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A muffin? That’ll be $5.50. (Thank inflation.)

Samantha Fields Jun 21, 2023
Heard on:
Blue Sky Bakery in Brooklyn, New York, has had to raise its prices to keep up with its costs. Samantha Fields/Marketplace

A muffin? That’ll be $5.50. (Thank inflation.)

Samantha Fields Jun 21, 2023
Heard on:
Blue Sky Bakery in Brooklyn, New York, has had to raise its prices to keep up with its costs. Samantha Fields/Marketplace

Every other customer who walks into Blue Sky Bakery in Brooklyn, New York, seems to know the owner, Erik Goetze, and the manager, George Mason. They’ve been fixtures behind the counter, and in the kitchen, ever since Goetze opened the bakery 20 years ago. 

“We do everything here,” Mason said. “The baking, take care of the front of the house, everything.” 

Blue Sky is known for its muffins. That’s not all you can get there. There are breads too, cinnamon rolls, croissants, savory pastries. But it’s the muffins — big and fluffy, full of giant chocolate chips and nuts, hunks of fruit and whole berries, in all sorts of unusual combinations — that bring most customers in. 

The best seller: pumpkin apple walnut. There’s also raspberry mango bran, carrot peach walnut, zucchini raspberry chocolate chip, cranberry apricot, the list goes on. Everything’s baked fresh every day right in the back.

These days, a muffin at Blue Sky costs $5.50. A whole dollar more than it did a year ago.

And while a New York City muffin is probably more expensive than a muffin in many other places, baked goods are much more expensive all around the country now than they were a year ago. According to the latest consumer price index data, bakery products that you’d buy at a grocery store cost 10.7% more than they did last year. Eating at a restaurant (or a bakery) is 8.3% more than it was a year ago. Though the month-to-month increases are slowing down. 

At Blue Sky, Goetze said he held off on raising prices as long as he could, but eventually he had to — the prices of almost all his main ingredients started spiking in 2021 and stayed high into 2022. 

Eggs (for a while, anyway). Flour. Butter

“Butter was $2 a pound, up to $4 a pound,” Goetze said. “Now it’s dropped back to about $3 a pound.” 

A large refrigerator holds eggs, blocks of cream cheese, gallons of milk, large sticks of butter, cream, apples, and other ingredients.
A peek inside the Blue Sky Bakery refrigerator. (Samantha Fields/Marketplace)

Then there’s the price of frozen fruit, which they use a lot in baking. 

“They went up and didn’t come down,” Goetze said. “Raspberries, for example, I think they were somewhere around $3 a pound frozen. They’re now at $5 a pound.”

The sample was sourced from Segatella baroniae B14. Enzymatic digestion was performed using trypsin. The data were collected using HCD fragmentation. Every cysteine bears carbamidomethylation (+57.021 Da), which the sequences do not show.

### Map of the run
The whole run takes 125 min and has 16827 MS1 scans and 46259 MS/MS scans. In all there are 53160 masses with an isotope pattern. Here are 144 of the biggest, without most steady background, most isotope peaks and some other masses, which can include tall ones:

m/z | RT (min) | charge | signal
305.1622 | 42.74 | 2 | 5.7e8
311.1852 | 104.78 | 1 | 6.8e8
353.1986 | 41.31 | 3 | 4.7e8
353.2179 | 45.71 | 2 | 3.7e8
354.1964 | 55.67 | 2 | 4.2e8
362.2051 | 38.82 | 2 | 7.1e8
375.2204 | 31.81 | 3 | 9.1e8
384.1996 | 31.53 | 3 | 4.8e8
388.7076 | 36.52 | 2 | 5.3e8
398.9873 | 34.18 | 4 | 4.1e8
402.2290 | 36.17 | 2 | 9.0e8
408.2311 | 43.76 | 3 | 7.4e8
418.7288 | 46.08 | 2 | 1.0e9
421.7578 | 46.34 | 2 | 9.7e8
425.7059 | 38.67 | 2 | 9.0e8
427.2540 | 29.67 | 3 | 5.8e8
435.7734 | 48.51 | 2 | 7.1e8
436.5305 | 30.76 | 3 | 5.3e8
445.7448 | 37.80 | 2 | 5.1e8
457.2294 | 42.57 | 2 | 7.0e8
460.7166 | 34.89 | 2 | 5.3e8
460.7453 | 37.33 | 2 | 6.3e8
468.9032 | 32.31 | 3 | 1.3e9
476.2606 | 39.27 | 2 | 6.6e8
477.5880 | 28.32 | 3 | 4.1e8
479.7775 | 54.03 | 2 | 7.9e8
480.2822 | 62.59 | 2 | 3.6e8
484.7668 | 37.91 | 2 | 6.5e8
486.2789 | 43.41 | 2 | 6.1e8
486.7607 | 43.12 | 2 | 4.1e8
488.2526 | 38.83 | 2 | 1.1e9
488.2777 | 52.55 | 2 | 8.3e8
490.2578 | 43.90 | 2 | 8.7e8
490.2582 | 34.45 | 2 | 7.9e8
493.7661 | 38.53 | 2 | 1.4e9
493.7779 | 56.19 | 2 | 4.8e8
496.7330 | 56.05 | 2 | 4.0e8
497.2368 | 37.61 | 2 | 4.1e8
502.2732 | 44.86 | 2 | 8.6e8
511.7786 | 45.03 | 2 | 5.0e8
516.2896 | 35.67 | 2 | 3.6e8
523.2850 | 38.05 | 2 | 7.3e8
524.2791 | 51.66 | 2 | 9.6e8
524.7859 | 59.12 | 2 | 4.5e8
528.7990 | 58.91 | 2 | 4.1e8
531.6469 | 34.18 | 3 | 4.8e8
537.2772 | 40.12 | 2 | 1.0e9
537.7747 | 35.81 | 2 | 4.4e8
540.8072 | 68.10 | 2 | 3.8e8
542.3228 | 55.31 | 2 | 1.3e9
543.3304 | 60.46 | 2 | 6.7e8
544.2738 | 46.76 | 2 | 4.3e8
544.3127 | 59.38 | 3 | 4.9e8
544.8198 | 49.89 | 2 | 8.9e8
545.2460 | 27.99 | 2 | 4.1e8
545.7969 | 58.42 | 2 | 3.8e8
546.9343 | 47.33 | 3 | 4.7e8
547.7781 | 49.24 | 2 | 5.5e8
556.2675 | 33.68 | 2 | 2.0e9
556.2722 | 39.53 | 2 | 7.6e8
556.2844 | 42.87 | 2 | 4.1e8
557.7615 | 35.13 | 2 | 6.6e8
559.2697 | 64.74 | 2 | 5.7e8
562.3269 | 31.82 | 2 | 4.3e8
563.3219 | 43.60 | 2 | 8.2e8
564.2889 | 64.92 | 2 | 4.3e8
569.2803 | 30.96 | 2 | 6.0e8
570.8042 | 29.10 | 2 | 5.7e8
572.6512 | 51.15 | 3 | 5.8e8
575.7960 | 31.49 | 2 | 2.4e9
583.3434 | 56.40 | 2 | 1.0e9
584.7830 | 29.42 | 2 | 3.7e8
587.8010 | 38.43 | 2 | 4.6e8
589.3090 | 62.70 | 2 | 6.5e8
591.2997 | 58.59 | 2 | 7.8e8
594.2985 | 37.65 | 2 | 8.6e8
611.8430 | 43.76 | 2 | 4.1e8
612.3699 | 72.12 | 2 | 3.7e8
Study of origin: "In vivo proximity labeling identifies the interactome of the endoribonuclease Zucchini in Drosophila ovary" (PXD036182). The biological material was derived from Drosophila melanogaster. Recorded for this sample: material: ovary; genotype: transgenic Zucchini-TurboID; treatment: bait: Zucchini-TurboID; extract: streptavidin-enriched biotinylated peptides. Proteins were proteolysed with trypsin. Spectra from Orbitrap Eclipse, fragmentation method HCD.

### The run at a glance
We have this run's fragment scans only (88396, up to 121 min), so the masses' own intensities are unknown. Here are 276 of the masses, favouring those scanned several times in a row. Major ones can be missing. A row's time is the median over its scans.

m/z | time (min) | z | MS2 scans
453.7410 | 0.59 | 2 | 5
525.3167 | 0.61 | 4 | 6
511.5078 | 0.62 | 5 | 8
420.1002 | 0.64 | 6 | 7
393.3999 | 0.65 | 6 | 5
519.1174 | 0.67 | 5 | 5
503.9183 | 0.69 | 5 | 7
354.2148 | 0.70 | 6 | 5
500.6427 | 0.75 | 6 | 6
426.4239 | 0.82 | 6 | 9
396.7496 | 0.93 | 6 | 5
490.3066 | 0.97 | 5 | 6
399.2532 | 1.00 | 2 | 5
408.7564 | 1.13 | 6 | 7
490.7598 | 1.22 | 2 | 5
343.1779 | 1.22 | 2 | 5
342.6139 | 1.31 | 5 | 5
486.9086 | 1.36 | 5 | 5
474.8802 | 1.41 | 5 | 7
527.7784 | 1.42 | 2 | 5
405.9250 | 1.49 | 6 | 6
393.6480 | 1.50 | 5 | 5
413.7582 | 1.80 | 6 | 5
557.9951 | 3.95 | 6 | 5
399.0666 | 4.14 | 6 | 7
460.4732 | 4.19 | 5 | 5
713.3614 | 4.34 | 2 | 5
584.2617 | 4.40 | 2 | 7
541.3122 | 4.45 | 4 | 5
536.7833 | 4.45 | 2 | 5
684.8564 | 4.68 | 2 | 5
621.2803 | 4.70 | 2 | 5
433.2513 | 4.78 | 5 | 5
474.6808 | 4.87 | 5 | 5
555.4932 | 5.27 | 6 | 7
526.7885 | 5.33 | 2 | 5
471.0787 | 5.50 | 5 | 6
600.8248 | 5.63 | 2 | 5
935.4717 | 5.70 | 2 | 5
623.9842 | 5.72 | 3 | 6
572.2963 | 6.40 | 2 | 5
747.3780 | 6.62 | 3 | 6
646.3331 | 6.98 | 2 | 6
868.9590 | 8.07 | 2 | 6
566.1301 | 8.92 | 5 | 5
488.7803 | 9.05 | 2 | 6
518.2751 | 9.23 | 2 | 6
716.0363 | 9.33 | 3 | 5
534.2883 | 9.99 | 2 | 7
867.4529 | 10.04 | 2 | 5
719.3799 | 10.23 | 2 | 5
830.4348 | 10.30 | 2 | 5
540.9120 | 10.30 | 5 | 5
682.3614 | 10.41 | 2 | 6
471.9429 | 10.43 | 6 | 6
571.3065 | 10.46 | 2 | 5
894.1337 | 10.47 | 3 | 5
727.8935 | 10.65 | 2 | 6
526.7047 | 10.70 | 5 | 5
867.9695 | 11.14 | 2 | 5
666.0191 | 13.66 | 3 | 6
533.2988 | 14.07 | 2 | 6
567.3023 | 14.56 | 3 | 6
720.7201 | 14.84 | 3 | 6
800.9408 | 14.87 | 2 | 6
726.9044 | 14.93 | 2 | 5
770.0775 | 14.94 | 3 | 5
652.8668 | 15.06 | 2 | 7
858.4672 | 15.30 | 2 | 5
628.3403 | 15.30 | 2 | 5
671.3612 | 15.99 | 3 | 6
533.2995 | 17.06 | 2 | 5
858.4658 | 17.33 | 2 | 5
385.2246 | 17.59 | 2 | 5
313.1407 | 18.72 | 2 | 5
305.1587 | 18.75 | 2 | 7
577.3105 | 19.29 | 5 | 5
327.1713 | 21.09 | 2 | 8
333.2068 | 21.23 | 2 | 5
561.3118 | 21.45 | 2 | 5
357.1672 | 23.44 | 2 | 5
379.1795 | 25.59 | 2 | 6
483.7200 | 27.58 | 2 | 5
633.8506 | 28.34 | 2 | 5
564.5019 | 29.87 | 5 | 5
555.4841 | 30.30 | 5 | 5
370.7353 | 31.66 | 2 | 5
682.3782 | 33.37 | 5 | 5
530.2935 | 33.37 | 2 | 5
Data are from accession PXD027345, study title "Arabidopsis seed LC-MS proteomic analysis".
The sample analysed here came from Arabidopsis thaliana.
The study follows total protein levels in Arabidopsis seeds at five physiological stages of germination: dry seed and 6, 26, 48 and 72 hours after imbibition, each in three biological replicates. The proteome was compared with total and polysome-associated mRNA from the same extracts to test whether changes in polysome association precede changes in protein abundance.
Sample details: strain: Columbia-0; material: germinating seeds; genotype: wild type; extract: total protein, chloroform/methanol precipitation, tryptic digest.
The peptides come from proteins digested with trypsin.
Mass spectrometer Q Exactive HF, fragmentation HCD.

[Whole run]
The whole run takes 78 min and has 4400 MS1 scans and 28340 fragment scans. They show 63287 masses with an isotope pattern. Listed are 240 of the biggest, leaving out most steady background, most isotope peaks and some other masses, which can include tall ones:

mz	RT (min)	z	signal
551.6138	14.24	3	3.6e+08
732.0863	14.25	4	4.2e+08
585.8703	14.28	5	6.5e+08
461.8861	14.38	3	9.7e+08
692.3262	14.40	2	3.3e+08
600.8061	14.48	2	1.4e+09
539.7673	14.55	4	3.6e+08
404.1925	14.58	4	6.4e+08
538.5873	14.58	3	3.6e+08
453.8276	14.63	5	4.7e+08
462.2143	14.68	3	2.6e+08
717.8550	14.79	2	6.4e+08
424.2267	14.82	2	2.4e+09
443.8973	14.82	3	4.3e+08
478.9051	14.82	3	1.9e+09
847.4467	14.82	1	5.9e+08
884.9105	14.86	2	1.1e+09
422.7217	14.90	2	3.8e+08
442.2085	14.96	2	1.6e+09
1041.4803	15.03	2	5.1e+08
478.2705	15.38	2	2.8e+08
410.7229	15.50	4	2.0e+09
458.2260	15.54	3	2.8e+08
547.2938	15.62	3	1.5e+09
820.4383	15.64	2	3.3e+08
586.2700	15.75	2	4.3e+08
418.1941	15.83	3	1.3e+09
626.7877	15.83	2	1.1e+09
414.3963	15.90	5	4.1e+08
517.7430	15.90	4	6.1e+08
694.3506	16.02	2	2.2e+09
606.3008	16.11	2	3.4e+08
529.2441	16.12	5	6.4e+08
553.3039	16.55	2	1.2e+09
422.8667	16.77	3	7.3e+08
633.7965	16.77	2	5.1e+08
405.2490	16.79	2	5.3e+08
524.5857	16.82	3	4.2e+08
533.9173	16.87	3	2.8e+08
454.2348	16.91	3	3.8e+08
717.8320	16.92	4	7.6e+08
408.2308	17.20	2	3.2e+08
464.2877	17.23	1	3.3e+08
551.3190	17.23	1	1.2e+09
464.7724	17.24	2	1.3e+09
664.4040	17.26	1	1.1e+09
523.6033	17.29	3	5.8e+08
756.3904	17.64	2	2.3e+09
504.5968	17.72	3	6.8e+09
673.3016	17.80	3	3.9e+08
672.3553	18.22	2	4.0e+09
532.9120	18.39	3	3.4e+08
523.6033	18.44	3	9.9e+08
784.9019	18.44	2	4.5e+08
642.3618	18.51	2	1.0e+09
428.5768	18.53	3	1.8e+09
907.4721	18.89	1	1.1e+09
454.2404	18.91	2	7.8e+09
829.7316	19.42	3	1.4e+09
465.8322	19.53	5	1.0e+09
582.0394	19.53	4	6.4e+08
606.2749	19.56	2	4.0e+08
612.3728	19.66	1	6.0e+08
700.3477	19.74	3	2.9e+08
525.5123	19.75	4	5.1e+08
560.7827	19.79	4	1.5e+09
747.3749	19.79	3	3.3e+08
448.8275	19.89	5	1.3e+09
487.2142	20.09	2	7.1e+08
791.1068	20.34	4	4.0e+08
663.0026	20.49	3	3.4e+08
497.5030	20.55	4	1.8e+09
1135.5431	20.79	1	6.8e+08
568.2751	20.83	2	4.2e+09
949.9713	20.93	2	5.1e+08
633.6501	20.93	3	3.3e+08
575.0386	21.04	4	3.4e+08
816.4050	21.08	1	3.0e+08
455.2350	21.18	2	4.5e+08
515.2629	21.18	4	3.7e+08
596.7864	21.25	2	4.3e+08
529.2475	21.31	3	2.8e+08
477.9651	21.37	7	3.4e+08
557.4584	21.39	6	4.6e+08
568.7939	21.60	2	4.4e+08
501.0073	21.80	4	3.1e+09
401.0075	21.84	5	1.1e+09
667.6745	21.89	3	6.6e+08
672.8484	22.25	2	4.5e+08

It’s not just the edible ingredients. It’s also paper bags, coffee cups, sleeves for those coffee cups. 

“I feel like everything’s kind of snowballed,” Goetze said. “Insurance prices are higher. Minimum wage continues to go up,” he said. “So it’s definitely a challenge. And people don’t like to pay more. It’s hard toeing that line between keeping the clients, keeping the customers happy, and also making it a viable business.”

Blue Sky has two kinds of customers: wholesale — other cafes and shops that buy its baked goods — and retail, the people who walk into its Fifth Avenue shop in Brooklyn for coffee and a muffin. 

In the last year, Goetze raised his wholesale prices twice and his retail prices three times. In little increments, but still. 

A lot of the wholesale customers pushed back against the increases, saying things like, “We can get bakery goods, we love yours but we can get them from other places,” Goetze said. “I don’t think we lost any of them, though. I think they eventually realized this is the way things are moving.”

Customers who come into the bakery have not protested as much, he said. But that doesn’t mean they haven’t noticed.  

“I mean, $5.50 seems like a lot for a muffin,” said Chris Liu, who lives around the corner from Blue Sky.

“I don’t know, though,” he added. “You always go back to when you were, like, a kid. And so I don’t really trust my own judgment because I’m like, oh, muffins should be $1.50!”

That sounded low to his wife, Anne Lin.

“I remember muffins to be, like, $3.50 or something like that,” she said. Lin does most of their grocery shopping and pays close attention to how much everything costs — and how much it’s changed.

“I buy a lot of fruits, they went up a lot. Canned, preserved products, pasta went up a lot,” she said. “Dried pantry pasta, it used to be $1.79, and now it’s, like, $2.49 or something like that. I’m like, yeah, that’s pretty crazy.”

But even though they notice everything getting more expensive, it hasn’t really changed much of what they buy. And now, inflation has finally started to ease for all sorts of things, including food. Which Lin has also noticed.  

“After, like, the end of last year, it didn’t go up that much anymore,” she said. “So it’s been a couple of months that it’s been plateauing.”

Blue Sky Bakery manager George Mason (left) and owner Erik Goetze in front of the store. (Samantha Fields/Marketplace)

That’s been the case at Blue Sky Bakery. Goetze hasn’t raised prices this year — not yet, anyway. 

“But, time will come, and we will also have to raise the retail and the wholesale prices again,” he said. “For sure.”

When it does come, he thinks his customers will understand. 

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